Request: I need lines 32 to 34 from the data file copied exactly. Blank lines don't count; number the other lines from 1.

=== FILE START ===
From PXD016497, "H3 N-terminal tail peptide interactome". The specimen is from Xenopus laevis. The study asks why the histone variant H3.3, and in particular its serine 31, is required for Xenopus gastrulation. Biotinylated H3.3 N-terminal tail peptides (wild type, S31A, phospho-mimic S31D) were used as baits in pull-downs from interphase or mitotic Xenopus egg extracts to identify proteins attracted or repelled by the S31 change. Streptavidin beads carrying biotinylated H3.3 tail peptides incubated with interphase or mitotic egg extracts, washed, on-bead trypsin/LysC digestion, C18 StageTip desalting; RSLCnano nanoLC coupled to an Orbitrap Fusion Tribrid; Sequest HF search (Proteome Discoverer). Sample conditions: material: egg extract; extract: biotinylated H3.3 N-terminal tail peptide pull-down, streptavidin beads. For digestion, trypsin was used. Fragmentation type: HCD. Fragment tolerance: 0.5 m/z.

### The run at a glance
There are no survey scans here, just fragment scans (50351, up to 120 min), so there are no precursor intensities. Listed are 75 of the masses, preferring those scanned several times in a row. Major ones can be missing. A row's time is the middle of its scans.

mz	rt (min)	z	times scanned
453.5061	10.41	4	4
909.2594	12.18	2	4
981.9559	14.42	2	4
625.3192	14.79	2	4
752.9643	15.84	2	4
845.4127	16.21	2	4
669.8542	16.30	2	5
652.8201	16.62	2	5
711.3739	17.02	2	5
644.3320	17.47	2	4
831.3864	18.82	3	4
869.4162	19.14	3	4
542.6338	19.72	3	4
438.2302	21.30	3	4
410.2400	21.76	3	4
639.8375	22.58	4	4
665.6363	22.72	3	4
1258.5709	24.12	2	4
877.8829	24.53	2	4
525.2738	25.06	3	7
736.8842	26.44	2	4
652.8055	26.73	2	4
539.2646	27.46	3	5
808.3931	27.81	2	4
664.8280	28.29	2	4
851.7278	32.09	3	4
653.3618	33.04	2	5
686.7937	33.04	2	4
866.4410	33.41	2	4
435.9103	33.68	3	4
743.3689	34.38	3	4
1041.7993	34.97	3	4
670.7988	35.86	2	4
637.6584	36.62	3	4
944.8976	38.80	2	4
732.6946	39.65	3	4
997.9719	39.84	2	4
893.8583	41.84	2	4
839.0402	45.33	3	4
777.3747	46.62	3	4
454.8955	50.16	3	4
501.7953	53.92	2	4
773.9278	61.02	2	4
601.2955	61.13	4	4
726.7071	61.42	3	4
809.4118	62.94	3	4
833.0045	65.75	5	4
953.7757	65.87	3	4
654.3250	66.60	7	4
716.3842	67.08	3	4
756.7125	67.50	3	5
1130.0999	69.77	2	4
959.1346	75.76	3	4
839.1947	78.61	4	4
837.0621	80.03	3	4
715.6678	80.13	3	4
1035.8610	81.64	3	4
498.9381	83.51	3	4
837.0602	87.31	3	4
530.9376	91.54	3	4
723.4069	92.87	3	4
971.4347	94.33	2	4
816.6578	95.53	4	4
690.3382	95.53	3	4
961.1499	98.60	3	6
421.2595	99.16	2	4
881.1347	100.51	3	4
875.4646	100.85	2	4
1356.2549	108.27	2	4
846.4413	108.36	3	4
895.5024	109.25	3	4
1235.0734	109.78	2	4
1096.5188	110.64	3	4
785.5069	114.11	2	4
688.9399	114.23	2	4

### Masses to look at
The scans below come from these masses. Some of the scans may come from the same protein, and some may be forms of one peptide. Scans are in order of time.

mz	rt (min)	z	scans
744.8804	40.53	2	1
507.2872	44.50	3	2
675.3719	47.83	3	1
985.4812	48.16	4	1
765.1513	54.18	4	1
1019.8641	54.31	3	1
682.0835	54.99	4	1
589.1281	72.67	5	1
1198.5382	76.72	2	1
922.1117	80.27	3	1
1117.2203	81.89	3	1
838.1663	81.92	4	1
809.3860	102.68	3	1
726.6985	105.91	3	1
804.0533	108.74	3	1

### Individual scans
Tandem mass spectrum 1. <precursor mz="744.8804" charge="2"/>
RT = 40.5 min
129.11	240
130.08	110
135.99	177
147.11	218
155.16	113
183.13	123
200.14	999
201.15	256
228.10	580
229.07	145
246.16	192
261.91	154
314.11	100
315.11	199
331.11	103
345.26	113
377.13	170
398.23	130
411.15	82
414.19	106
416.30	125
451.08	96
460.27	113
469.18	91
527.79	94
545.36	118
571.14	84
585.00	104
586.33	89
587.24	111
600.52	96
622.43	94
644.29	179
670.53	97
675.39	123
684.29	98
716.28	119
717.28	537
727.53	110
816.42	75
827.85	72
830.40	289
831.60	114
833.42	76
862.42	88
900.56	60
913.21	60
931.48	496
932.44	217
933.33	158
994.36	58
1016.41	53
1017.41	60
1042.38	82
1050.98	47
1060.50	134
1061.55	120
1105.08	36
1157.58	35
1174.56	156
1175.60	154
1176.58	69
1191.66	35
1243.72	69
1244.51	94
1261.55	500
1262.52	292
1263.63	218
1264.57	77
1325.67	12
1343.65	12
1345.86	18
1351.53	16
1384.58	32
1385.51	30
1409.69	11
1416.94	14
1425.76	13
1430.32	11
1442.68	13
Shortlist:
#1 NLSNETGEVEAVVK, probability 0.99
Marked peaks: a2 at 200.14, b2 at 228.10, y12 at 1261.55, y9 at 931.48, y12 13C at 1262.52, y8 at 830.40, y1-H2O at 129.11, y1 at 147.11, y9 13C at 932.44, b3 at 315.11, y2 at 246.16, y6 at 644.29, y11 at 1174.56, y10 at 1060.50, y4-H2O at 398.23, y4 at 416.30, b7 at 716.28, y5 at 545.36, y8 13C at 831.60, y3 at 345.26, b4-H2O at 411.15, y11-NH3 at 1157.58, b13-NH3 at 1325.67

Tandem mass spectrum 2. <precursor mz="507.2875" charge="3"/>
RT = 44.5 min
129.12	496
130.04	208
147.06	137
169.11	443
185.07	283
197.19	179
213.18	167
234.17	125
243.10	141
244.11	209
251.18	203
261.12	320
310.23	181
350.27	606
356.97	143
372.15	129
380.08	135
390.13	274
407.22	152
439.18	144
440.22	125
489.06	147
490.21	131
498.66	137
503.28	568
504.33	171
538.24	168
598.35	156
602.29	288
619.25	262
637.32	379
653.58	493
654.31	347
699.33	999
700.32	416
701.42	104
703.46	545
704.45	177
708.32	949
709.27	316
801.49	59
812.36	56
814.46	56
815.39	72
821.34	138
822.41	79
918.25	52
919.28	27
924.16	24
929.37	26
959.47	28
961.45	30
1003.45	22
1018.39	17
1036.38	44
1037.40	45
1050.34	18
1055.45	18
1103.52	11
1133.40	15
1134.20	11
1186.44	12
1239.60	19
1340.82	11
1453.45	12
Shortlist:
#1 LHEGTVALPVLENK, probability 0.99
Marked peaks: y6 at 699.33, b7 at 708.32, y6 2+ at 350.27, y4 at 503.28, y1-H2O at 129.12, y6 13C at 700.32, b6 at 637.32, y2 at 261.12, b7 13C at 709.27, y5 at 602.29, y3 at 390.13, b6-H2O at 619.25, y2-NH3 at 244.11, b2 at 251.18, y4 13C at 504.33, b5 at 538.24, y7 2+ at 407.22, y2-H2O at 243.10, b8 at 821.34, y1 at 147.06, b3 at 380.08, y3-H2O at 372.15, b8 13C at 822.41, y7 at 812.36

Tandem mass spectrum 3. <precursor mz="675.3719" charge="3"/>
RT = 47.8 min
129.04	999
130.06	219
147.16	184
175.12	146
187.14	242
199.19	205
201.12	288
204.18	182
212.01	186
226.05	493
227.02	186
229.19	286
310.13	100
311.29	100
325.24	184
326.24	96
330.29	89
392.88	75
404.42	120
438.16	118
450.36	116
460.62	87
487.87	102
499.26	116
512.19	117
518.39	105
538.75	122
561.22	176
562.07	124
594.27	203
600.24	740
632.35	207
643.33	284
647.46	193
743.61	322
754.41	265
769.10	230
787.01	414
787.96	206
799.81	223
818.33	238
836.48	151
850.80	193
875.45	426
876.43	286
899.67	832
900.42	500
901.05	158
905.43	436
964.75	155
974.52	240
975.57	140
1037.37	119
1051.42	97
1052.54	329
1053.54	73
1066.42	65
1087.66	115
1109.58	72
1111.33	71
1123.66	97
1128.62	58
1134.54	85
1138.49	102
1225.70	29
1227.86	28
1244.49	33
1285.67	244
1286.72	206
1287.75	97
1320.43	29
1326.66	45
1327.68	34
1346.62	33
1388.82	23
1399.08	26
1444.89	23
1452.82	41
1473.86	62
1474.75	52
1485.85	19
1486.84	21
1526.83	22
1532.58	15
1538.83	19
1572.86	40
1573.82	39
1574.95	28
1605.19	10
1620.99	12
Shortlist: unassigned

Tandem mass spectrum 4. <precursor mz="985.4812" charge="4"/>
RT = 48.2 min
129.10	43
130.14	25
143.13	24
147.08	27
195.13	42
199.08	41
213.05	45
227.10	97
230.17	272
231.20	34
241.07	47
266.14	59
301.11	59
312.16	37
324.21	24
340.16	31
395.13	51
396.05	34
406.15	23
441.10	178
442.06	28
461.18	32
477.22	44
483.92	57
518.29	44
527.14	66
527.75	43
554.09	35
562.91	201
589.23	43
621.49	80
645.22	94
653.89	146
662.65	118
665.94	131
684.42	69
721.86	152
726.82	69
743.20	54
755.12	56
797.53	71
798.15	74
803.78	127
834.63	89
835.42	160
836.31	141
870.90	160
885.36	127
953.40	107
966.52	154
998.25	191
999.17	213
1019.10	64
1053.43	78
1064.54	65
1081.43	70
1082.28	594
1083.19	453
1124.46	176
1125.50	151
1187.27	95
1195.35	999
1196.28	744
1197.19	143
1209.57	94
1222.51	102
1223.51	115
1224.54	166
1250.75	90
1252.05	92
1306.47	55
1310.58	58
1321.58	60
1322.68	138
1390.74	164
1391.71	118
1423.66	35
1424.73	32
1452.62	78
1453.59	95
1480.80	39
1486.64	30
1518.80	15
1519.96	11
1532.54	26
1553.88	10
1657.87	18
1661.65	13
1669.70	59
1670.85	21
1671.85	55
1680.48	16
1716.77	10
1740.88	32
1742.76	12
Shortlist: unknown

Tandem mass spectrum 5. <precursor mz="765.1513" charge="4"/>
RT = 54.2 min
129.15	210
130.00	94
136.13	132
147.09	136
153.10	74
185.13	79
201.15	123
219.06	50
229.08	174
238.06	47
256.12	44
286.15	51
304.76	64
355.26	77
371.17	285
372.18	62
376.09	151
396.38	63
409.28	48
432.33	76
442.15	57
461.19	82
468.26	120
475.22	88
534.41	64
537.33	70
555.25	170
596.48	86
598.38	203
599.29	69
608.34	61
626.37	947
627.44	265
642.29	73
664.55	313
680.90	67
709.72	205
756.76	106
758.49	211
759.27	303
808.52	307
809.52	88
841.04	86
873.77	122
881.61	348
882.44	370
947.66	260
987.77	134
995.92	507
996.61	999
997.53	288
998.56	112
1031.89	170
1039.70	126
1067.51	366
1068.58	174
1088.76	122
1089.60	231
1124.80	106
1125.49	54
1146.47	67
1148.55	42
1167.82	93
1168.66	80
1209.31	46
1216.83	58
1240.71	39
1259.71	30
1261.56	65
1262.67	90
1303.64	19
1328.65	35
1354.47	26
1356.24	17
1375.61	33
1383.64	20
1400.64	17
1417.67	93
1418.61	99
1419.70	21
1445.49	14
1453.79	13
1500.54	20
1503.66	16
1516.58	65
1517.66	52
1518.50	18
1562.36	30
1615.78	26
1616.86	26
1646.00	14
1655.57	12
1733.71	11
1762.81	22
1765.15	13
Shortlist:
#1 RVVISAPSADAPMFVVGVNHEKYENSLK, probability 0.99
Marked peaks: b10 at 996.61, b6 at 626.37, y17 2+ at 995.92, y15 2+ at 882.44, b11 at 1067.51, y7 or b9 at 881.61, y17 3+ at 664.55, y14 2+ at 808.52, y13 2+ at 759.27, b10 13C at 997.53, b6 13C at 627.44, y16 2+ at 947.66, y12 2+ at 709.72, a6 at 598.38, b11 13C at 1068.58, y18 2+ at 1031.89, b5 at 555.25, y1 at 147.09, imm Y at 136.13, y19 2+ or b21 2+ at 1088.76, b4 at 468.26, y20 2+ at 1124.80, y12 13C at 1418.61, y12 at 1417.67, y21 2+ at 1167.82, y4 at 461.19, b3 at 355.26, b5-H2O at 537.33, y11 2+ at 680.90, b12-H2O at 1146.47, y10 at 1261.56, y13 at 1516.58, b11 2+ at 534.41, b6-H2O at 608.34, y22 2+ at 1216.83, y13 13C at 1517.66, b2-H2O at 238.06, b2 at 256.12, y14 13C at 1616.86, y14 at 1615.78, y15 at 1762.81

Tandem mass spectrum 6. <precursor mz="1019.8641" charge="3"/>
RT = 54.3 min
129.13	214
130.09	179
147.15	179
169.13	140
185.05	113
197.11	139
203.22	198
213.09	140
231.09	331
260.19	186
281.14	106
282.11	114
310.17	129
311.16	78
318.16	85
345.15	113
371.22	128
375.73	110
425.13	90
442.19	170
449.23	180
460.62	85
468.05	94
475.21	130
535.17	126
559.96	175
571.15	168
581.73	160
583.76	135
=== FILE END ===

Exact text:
686.7937	33.04	2	4
866.4410	33.41	2	4
435.9103	33.68	3	4